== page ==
Domestic violence (physical, sexual, and emotional) and sexual violence result in severe short and long-term physical, mental, sexual and reproductive health problems for women. These forms of violence also affect their children and generate significant social and economic costs for women, their families, and society. Such violence can have the following consequences:
It can be fatal in the form of homicide and suicide. If a woman faces such violence, it is better to immediately address the domestic violence hotline Ohio for getting assistance.
It can be traumatic: 42% of women who have been exposed to intimate partner violence report trauma as a result of such violence.
Such domestic violence can result in unwanted pregnancies, induced abortions, gynecological problems and sexually acquired infections, including HIV. According to the results of an analytical study in 2013, among women who have been exposed to physical or sexual violence, the prevalence of sexually transmitted infections is 1.5 times higher than those of other women who have not been exposed to physical violence. These women are also twice as likely to have abortions. In such a case, it is recommended to undergo community psychiatric supportive treatment.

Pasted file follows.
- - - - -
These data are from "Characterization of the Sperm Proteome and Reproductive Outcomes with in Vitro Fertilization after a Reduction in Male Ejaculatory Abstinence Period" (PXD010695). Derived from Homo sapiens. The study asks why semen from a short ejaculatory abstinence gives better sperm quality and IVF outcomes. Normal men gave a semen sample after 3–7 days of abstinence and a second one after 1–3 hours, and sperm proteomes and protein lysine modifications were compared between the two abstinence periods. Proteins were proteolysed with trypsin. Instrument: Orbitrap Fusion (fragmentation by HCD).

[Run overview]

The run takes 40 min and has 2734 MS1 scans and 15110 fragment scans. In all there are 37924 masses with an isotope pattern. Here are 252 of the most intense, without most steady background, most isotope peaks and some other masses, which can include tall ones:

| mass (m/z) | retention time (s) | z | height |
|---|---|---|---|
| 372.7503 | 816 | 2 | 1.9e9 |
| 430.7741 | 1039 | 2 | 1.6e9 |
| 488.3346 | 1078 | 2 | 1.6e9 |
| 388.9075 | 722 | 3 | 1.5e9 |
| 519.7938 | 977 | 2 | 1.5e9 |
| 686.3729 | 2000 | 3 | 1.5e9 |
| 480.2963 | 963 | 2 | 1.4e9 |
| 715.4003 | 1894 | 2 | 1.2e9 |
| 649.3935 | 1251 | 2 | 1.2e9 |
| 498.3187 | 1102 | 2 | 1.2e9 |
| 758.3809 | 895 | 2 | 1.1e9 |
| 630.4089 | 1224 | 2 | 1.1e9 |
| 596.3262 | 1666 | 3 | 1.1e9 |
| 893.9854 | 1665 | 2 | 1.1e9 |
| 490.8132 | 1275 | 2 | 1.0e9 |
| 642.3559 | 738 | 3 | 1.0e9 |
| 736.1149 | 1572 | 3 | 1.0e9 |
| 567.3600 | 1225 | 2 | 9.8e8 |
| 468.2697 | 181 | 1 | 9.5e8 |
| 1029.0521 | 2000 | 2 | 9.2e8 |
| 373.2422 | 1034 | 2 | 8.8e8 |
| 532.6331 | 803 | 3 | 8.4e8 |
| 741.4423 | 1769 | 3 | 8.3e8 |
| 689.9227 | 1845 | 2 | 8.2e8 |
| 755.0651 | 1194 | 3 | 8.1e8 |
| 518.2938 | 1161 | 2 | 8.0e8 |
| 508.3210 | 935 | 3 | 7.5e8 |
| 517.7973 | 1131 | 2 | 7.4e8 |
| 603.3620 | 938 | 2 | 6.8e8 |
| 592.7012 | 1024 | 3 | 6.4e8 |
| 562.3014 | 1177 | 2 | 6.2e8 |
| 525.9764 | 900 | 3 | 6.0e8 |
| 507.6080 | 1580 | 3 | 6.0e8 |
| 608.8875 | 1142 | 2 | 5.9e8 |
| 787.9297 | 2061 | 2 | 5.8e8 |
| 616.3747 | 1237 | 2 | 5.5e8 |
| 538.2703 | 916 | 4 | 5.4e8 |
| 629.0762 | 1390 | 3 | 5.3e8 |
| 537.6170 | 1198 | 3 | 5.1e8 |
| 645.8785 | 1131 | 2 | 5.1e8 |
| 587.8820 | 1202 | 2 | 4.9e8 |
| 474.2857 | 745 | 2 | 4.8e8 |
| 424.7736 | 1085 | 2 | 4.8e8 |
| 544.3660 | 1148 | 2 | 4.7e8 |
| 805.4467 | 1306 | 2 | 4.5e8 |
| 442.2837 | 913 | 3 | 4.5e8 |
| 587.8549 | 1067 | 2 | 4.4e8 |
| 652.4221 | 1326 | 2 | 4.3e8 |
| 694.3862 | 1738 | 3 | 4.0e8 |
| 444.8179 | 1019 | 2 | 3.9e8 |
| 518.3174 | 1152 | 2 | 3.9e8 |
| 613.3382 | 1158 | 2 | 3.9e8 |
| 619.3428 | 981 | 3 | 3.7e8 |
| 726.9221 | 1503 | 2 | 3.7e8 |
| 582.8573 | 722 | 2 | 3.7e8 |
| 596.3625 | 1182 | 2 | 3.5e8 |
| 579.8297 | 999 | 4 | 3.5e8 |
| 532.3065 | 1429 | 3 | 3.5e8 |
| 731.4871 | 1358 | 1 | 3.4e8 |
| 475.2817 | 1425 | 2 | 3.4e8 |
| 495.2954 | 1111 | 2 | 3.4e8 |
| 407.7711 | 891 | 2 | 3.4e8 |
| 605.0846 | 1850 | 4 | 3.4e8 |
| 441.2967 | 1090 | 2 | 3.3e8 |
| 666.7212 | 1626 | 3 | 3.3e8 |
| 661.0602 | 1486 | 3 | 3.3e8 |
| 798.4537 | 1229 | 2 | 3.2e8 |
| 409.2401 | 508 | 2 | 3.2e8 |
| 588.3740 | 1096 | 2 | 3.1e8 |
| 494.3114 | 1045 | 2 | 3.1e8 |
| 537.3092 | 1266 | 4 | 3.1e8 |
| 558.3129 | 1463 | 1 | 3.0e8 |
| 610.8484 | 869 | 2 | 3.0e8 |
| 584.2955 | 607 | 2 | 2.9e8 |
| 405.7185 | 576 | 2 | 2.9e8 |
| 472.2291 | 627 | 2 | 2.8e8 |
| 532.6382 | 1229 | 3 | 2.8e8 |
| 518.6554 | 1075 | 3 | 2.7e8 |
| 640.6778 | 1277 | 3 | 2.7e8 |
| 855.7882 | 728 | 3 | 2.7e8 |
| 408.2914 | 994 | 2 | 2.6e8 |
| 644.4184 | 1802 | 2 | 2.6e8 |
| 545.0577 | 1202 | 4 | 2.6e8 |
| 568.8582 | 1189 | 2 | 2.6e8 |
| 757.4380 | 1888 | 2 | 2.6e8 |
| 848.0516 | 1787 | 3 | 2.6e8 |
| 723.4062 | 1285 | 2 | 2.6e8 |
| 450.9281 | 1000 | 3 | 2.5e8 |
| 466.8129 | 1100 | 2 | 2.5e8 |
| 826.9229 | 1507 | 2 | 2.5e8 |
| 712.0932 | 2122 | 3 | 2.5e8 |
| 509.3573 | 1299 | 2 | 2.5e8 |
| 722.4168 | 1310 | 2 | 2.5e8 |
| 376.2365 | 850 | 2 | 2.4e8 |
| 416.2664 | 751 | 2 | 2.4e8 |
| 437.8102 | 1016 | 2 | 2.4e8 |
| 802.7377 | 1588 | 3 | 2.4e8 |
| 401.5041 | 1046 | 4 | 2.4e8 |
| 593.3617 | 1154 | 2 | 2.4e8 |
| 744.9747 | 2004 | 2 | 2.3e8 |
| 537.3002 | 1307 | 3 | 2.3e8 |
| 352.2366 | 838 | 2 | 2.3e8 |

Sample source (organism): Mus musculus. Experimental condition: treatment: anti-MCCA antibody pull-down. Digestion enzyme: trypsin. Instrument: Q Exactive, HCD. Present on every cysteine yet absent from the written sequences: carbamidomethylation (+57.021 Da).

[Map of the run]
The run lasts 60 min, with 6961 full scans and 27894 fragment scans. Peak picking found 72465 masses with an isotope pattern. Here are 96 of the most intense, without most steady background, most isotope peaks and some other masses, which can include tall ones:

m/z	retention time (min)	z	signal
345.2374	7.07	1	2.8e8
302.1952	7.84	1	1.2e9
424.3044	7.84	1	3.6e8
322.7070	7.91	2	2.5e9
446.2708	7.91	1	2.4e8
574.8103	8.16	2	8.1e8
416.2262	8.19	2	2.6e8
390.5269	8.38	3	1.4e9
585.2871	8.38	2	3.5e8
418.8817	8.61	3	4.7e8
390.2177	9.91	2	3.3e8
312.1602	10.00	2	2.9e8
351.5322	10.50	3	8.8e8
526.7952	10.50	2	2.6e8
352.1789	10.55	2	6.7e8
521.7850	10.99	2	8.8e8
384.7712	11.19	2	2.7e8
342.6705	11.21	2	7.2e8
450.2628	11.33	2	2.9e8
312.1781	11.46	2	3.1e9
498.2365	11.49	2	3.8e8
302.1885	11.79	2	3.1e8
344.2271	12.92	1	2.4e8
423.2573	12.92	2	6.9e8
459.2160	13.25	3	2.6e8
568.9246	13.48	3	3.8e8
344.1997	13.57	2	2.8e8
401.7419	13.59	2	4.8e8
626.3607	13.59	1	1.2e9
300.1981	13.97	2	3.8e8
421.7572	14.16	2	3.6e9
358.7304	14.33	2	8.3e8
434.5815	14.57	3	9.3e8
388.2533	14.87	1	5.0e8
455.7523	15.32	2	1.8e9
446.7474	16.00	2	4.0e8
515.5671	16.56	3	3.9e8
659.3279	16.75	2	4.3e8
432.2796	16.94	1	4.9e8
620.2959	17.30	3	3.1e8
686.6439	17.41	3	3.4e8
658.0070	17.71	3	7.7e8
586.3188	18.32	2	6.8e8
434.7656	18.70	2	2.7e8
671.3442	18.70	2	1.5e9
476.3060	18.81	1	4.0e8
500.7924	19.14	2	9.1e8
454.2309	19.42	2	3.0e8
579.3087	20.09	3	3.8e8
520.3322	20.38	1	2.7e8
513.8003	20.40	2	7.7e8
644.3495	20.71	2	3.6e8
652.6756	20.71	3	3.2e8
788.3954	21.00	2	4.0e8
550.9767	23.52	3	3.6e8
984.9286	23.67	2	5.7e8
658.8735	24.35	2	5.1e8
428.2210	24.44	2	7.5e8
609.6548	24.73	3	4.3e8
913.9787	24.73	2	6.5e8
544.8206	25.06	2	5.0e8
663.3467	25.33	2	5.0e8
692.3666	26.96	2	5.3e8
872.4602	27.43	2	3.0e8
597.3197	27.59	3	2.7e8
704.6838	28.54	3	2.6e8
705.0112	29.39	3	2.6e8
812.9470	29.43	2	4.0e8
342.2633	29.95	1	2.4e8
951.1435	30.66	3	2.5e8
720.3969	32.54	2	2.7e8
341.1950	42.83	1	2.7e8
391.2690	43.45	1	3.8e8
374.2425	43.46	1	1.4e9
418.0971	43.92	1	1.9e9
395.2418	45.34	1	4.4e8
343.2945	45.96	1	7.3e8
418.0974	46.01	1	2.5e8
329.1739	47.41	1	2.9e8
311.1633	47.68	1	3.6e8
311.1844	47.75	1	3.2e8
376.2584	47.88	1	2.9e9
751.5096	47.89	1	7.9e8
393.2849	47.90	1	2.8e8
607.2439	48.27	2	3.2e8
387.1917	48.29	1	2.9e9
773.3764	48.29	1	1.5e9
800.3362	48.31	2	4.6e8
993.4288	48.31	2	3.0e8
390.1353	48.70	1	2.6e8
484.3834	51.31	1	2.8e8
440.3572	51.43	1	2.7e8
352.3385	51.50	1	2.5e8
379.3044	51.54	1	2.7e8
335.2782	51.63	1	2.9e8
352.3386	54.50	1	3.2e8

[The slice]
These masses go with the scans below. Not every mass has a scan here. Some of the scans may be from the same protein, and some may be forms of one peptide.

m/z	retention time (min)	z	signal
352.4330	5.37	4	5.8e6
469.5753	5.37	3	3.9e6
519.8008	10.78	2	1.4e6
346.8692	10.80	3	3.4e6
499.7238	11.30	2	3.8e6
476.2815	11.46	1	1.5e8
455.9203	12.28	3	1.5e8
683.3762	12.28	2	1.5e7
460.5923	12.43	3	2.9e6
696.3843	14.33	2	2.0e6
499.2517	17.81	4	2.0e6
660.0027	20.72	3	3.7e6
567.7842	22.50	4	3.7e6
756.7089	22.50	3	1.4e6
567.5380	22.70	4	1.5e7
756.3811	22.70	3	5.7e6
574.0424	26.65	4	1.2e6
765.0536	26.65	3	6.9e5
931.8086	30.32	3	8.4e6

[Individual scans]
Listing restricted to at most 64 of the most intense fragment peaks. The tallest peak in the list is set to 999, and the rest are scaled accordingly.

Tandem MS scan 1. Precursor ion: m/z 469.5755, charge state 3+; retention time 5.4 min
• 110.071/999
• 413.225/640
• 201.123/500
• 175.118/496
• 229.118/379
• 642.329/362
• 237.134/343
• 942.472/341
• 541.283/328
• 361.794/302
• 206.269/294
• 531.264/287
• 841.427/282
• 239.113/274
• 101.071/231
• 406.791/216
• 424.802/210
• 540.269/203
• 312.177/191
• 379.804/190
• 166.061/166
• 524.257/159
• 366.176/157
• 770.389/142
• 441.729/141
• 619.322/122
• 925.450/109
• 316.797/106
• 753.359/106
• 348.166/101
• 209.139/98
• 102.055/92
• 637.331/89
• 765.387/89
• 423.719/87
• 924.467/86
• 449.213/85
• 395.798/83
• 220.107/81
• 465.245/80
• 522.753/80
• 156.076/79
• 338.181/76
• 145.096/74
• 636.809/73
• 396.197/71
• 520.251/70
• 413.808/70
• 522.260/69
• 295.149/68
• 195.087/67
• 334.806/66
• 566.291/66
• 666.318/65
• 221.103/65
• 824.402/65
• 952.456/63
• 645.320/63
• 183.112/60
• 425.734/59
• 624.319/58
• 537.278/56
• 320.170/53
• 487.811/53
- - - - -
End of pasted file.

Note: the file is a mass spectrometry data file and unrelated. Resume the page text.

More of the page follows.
Domestic sexual violence during pregnancy also increases the risk of miscarriage, stillbirth, premature birth, and low birth weight. According to the same 2013 study, women who have been exposed to intimate partner violence have a 16% increase in the likelihood of miscarriage and a 41% increase in the likelihood of premature birth.
These forms of violence can result in depression, PTSD, and other anxiety disorders, sleep problems, nutrition disorders, and suicide attempts. A 2013 analytical study found that women who are exposed to domestic violence were almost twice as likely to develop depression and alcohol use problems as other women.
Other health consequences can also include headache, back pain, abdominal pain, gastrointestinal upset, limited mobility, and poor overall health.
Sexual abuse, especially during childhood, can increase the likelihood of smoking, drug and alcohol abuse, and risky sexual behavior later in life. It also correlates with the perpetration of violence (for men) and exposure to violence as a victim (for women).
Children growing up in abusive families can suffer from a range of behavioral and emotional disorders that can lead to or be exposed to abuse later in life.
Intimate partner violence is also associated with increased rates of mortality and morbidity in infants and young children (for example, due to diarrheal diseases and malnutrition).
The social and economic costs of domestic sexual violence are enormous and have a range of long-term consequences for society. Women can suffer from isolation, inability to work, loss of earnings, lack of participation in normal activities, and limited ability to care for themselves and their children.
A mental therapist may be effective in improving the life of women after domestic violence. Every women may find support in CPST. Such organizations offer the following services:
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